Arch Motorcycle KRGT-1

Editor Score: 80.0%
Engine 17.5/20
Suspension/Handling 12.0/15
Transmission/Clutch 8.5/10
Brakes 8.5/10
Instruments/Controls2.5/5
Ergonomics/Comfort 8.0/10
Appearance/Quality 9.5/10
Desirability 9.5/10
Value 4.0/10
Overall Score80/100

Riding an exotic custom motorcycle with actor Keanu Reeves seems an unlikely scenario, yet there I was on the twisty roads in the hills above Malibu aboard a machine bearing the initials of the film star. The KRGT-1 translates into the first production bike from the partnership between Reeves and veteran custom builder Gard Hollinger in a venture called Arch Motorcycle.

Truth be told, when news first broke that Reeves was becoming involved with a high-priced custom bike business, I raised a wary eyebrow. It seemed so very 2007, back in the home-equity-as-ATM age when fancy custom cruisers — most lacking meaningful engineering investment — were being parked in every two-car garage. It was a little reminscent of the Dirico Motorcycles launch I attended in 2009, which boasted the involvement of legendary rockstar Steven Tyler.

Shockingly, there have thus far been no efforts made to produce merchandise like T-shirts and hats. “We’re under-branded,” downplays Reeves in a candid moment.

Here is the custom bike Gard Hollinger built for Keanu Reeves, beginning in 2006 with continued development until 2011, when it became the jumping-off point for the KRGT-1. Surprisingly, it was Reeves who had to convince Hollinger to enter production, not the other way around.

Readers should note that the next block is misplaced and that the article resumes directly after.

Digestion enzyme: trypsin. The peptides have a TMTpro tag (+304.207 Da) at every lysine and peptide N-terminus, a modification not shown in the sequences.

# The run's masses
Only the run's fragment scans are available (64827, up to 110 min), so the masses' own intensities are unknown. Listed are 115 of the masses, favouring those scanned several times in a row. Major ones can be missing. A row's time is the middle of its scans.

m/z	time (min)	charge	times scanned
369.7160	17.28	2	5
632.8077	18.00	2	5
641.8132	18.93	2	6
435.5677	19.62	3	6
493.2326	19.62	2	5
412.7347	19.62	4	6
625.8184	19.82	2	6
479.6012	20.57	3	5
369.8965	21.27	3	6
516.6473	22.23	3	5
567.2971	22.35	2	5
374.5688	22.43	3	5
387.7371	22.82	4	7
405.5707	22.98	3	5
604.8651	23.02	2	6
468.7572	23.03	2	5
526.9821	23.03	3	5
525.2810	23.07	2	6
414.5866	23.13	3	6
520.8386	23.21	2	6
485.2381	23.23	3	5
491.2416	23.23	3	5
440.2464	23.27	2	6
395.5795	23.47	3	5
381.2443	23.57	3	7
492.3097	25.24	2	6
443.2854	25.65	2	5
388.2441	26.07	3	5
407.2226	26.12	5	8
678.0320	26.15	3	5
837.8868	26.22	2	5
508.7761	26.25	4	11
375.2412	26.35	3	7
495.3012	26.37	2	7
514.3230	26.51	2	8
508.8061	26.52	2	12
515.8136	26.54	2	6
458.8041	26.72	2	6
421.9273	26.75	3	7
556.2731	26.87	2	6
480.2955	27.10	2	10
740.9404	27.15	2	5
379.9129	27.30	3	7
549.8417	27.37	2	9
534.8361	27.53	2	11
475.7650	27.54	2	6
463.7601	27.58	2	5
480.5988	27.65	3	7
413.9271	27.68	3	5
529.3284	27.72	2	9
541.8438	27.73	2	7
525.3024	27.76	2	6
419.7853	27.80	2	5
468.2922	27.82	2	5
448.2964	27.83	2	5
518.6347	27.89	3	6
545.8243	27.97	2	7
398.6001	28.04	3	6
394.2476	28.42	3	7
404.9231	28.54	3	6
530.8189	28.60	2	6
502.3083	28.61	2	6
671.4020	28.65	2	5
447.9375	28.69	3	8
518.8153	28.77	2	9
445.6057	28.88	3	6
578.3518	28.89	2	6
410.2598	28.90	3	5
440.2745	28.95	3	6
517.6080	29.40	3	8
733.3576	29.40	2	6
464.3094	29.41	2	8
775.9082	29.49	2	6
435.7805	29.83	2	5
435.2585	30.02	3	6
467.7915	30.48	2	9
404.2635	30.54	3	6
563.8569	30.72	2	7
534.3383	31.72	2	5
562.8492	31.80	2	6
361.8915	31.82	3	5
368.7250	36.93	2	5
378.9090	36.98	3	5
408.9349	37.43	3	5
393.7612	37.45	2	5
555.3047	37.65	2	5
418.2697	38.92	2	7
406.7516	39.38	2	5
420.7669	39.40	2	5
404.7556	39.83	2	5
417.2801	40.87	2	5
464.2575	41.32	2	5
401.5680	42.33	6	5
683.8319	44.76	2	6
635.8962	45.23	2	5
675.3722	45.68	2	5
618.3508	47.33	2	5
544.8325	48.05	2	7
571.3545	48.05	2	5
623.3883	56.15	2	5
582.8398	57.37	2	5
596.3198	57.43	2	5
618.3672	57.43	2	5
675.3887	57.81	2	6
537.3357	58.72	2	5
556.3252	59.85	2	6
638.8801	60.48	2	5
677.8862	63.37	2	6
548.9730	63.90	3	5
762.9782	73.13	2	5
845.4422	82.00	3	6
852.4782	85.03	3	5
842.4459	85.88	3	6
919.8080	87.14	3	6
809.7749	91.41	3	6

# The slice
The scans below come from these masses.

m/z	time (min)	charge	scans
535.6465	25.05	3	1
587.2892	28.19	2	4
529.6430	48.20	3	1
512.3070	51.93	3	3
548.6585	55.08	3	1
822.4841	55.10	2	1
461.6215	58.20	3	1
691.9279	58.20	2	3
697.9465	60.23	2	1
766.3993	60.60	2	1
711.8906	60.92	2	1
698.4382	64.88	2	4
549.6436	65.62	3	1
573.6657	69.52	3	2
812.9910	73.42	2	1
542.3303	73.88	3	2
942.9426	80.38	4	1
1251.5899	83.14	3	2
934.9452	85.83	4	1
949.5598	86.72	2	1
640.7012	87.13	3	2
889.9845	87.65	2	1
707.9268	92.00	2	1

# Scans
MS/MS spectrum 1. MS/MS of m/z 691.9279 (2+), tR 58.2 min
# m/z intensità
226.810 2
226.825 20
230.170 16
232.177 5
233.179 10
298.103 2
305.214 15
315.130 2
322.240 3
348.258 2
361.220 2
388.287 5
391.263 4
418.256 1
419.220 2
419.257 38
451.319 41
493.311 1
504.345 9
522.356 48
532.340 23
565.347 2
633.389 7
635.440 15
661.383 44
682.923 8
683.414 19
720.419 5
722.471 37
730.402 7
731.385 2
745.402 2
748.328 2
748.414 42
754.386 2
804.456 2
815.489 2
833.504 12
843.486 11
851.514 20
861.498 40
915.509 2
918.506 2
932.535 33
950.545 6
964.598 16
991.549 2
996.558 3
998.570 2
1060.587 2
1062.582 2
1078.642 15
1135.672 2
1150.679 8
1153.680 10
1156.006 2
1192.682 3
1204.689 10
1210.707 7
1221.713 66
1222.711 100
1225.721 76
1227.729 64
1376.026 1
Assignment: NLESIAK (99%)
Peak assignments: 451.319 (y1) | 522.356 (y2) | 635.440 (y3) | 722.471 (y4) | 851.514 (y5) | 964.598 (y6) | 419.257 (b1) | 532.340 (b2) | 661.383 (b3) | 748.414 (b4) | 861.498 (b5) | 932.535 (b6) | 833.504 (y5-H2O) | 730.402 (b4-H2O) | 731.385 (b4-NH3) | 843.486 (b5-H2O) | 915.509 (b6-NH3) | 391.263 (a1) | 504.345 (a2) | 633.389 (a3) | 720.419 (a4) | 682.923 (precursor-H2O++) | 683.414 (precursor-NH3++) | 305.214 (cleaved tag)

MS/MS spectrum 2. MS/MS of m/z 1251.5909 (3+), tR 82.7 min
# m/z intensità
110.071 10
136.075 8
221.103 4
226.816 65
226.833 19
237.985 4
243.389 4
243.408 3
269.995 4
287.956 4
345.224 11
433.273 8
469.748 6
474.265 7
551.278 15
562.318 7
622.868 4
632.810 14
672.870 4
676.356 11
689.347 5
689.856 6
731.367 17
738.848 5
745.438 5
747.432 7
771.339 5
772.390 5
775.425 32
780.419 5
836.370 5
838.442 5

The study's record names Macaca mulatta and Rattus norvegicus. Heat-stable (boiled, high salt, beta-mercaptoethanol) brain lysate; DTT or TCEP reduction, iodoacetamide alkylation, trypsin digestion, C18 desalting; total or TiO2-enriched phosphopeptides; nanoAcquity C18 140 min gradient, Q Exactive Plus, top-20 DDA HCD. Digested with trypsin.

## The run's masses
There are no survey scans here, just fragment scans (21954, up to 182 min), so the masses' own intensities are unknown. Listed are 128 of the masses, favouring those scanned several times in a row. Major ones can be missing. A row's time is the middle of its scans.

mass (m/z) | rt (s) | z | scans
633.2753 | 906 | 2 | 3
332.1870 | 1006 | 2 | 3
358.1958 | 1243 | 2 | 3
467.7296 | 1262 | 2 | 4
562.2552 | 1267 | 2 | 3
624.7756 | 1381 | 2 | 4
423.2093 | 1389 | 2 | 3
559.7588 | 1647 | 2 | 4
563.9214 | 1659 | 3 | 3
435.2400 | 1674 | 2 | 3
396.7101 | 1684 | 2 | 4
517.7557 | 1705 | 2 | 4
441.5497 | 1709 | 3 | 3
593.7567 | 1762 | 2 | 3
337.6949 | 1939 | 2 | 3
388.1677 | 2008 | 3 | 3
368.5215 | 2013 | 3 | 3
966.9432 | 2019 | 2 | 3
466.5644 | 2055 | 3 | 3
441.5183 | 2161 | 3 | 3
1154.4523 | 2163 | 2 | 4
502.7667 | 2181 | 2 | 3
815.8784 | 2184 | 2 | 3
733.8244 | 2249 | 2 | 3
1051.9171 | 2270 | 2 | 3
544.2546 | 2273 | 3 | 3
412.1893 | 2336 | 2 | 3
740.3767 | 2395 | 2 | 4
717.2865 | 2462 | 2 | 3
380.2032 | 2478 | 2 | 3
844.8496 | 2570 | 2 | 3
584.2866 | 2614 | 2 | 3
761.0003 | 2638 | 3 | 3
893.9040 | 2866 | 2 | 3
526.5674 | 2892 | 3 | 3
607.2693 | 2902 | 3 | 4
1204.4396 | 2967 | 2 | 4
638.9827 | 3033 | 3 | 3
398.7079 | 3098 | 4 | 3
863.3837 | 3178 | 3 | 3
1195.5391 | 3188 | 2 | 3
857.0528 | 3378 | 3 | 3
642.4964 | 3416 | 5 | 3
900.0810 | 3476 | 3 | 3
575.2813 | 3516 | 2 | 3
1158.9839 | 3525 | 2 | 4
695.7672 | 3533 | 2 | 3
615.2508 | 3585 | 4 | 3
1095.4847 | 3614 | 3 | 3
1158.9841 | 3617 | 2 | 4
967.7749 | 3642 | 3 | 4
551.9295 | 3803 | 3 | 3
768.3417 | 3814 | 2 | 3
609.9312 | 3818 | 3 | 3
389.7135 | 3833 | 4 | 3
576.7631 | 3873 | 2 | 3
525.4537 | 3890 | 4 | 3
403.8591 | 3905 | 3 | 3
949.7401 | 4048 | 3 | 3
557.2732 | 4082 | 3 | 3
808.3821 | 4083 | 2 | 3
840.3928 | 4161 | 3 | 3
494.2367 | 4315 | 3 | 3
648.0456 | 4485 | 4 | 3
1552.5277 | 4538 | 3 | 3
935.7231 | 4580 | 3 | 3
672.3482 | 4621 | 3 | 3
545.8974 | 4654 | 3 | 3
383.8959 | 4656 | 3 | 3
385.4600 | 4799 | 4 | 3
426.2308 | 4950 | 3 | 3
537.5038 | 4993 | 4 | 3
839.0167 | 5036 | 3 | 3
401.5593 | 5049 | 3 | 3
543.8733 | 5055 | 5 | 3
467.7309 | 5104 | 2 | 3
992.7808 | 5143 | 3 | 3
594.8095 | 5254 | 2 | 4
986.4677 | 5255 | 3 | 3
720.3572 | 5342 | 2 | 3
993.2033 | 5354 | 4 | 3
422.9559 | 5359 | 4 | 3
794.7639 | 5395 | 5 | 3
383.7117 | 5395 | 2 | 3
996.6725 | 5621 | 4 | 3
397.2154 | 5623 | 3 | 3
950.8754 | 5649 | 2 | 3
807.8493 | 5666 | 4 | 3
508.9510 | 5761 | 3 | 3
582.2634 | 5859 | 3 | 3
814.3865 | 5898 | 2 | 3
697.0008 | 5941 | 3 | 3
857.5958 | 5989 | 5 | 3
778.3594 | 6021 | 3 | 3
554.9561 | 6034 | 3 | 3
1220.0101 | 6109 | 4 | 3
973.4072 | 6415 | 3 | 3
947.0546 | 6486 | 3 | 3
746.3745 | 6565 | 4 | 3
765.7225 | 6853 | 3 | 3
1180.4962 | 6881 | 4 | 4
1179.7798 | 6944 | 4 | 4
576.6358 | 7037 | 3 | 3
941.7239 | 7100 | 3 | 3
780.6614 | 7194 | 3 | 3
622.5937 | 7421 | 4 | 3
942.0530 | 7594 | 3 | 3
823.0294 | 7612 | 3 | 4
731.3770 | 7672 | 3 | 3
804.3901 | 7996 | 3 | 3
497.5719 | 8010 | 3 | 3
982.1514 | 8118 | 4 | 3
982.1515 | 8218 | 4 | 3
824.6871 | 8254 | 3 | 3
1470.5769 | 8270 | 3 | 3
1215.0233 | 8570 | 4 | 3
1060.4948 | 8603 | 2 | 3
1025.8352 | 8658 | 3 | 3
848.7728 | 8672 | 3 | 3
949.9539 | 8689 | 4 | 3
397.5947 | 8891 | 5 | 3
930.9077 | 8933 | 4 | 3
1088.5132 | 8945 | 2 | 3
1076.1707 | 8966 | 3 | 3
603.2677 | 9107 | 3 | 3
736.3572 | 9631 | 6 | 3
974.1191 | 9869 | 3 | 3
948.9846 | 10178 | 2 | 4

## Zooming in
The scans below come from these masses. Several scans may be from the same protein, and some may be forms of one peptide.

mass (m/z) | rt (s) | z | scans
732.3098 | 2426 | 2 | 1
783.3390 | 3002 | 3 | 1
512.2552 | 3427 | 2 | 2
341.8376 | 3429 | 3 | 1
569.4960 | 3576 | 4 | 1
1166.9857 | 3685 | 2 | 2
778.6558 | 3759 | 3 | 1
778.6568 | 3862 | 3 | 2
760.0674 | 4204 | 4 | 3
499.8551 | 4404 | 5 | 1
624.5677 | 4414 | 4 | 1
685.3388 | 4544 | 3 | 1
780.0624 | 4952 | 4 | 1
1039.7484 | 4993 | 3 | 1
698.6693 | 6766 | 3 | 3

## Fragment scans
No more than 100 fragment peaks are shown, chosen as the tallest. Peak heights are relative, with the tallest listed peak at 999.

Here is the custom bike Gard Hollinger built for Keanu Reeves, beginning in 2006 with continued development until 2011, when it became the jumping-off point for the KRGT-1. Surprisingly, it was Reeves who had to convince Hollinger to enter production, not the other way around.

So, it was with a measure of relief to see the engineering behind Arch’s KRGT-1 to be more substantial than many of the boutique builders of days gone by, some of which would simply bolt a crate motor into an off-the-shelf frame and add fenders that may or may not have originated from a different aftermarket supplier.

The KRGT-1 uses a powertrain from outside suppliers S&S and Baker, but even here the Arch crew have added their own touches. The Reeves bike seen in the above photo has two drawbacks that needed rectifying. Its fuel tank was too small, and the air cleaner sticking out on its right side significantly impeded legroom. The solution was to use a bespoke downdraft intake.

Air is gulped through a custom K&N airbox (with a purported 40% increase in volume over a typical side-induction system) and injected with fuel to feed the 2032cc S&S Cycle T124 V-Twin motor. Arch claims a healthy 121.5 horsepower and 121.8 lb-ft at the rear wheel. The arched-backbone frame tube is a neat trick of a steel tube inside a tube. The rear section of the frame (in black) is a chunk of billet aluminum.

Air is gulped through a custom K&N airbox (with a purported 40% increase in volume over a typical side-induction system) and injected with fuel to feed the 2032cc S&S Cycle T124 V-Twin motor. Arch claims a healthy 121.5 horsepower and 121.8 lb-ft at the rear wheel. The arched-backbone frame tube is a neat trick of a steel tube inside a tube. The rear section of the frame (in black) is a chunk of billet aluminum.

“We’re building an American brand,” says Hollinger about the choice of the S&S motor. Despite the manufacturer’s small size, Arch and S&S are in the middle of EPA and CARB testing, to ensure the KRGT-1 is compliant with federal regulations. The KRGT currently uses a Yoshimura muffler that is quieter than most aftermarket systems fitted to Harleys but is louder than anything from a major OEM.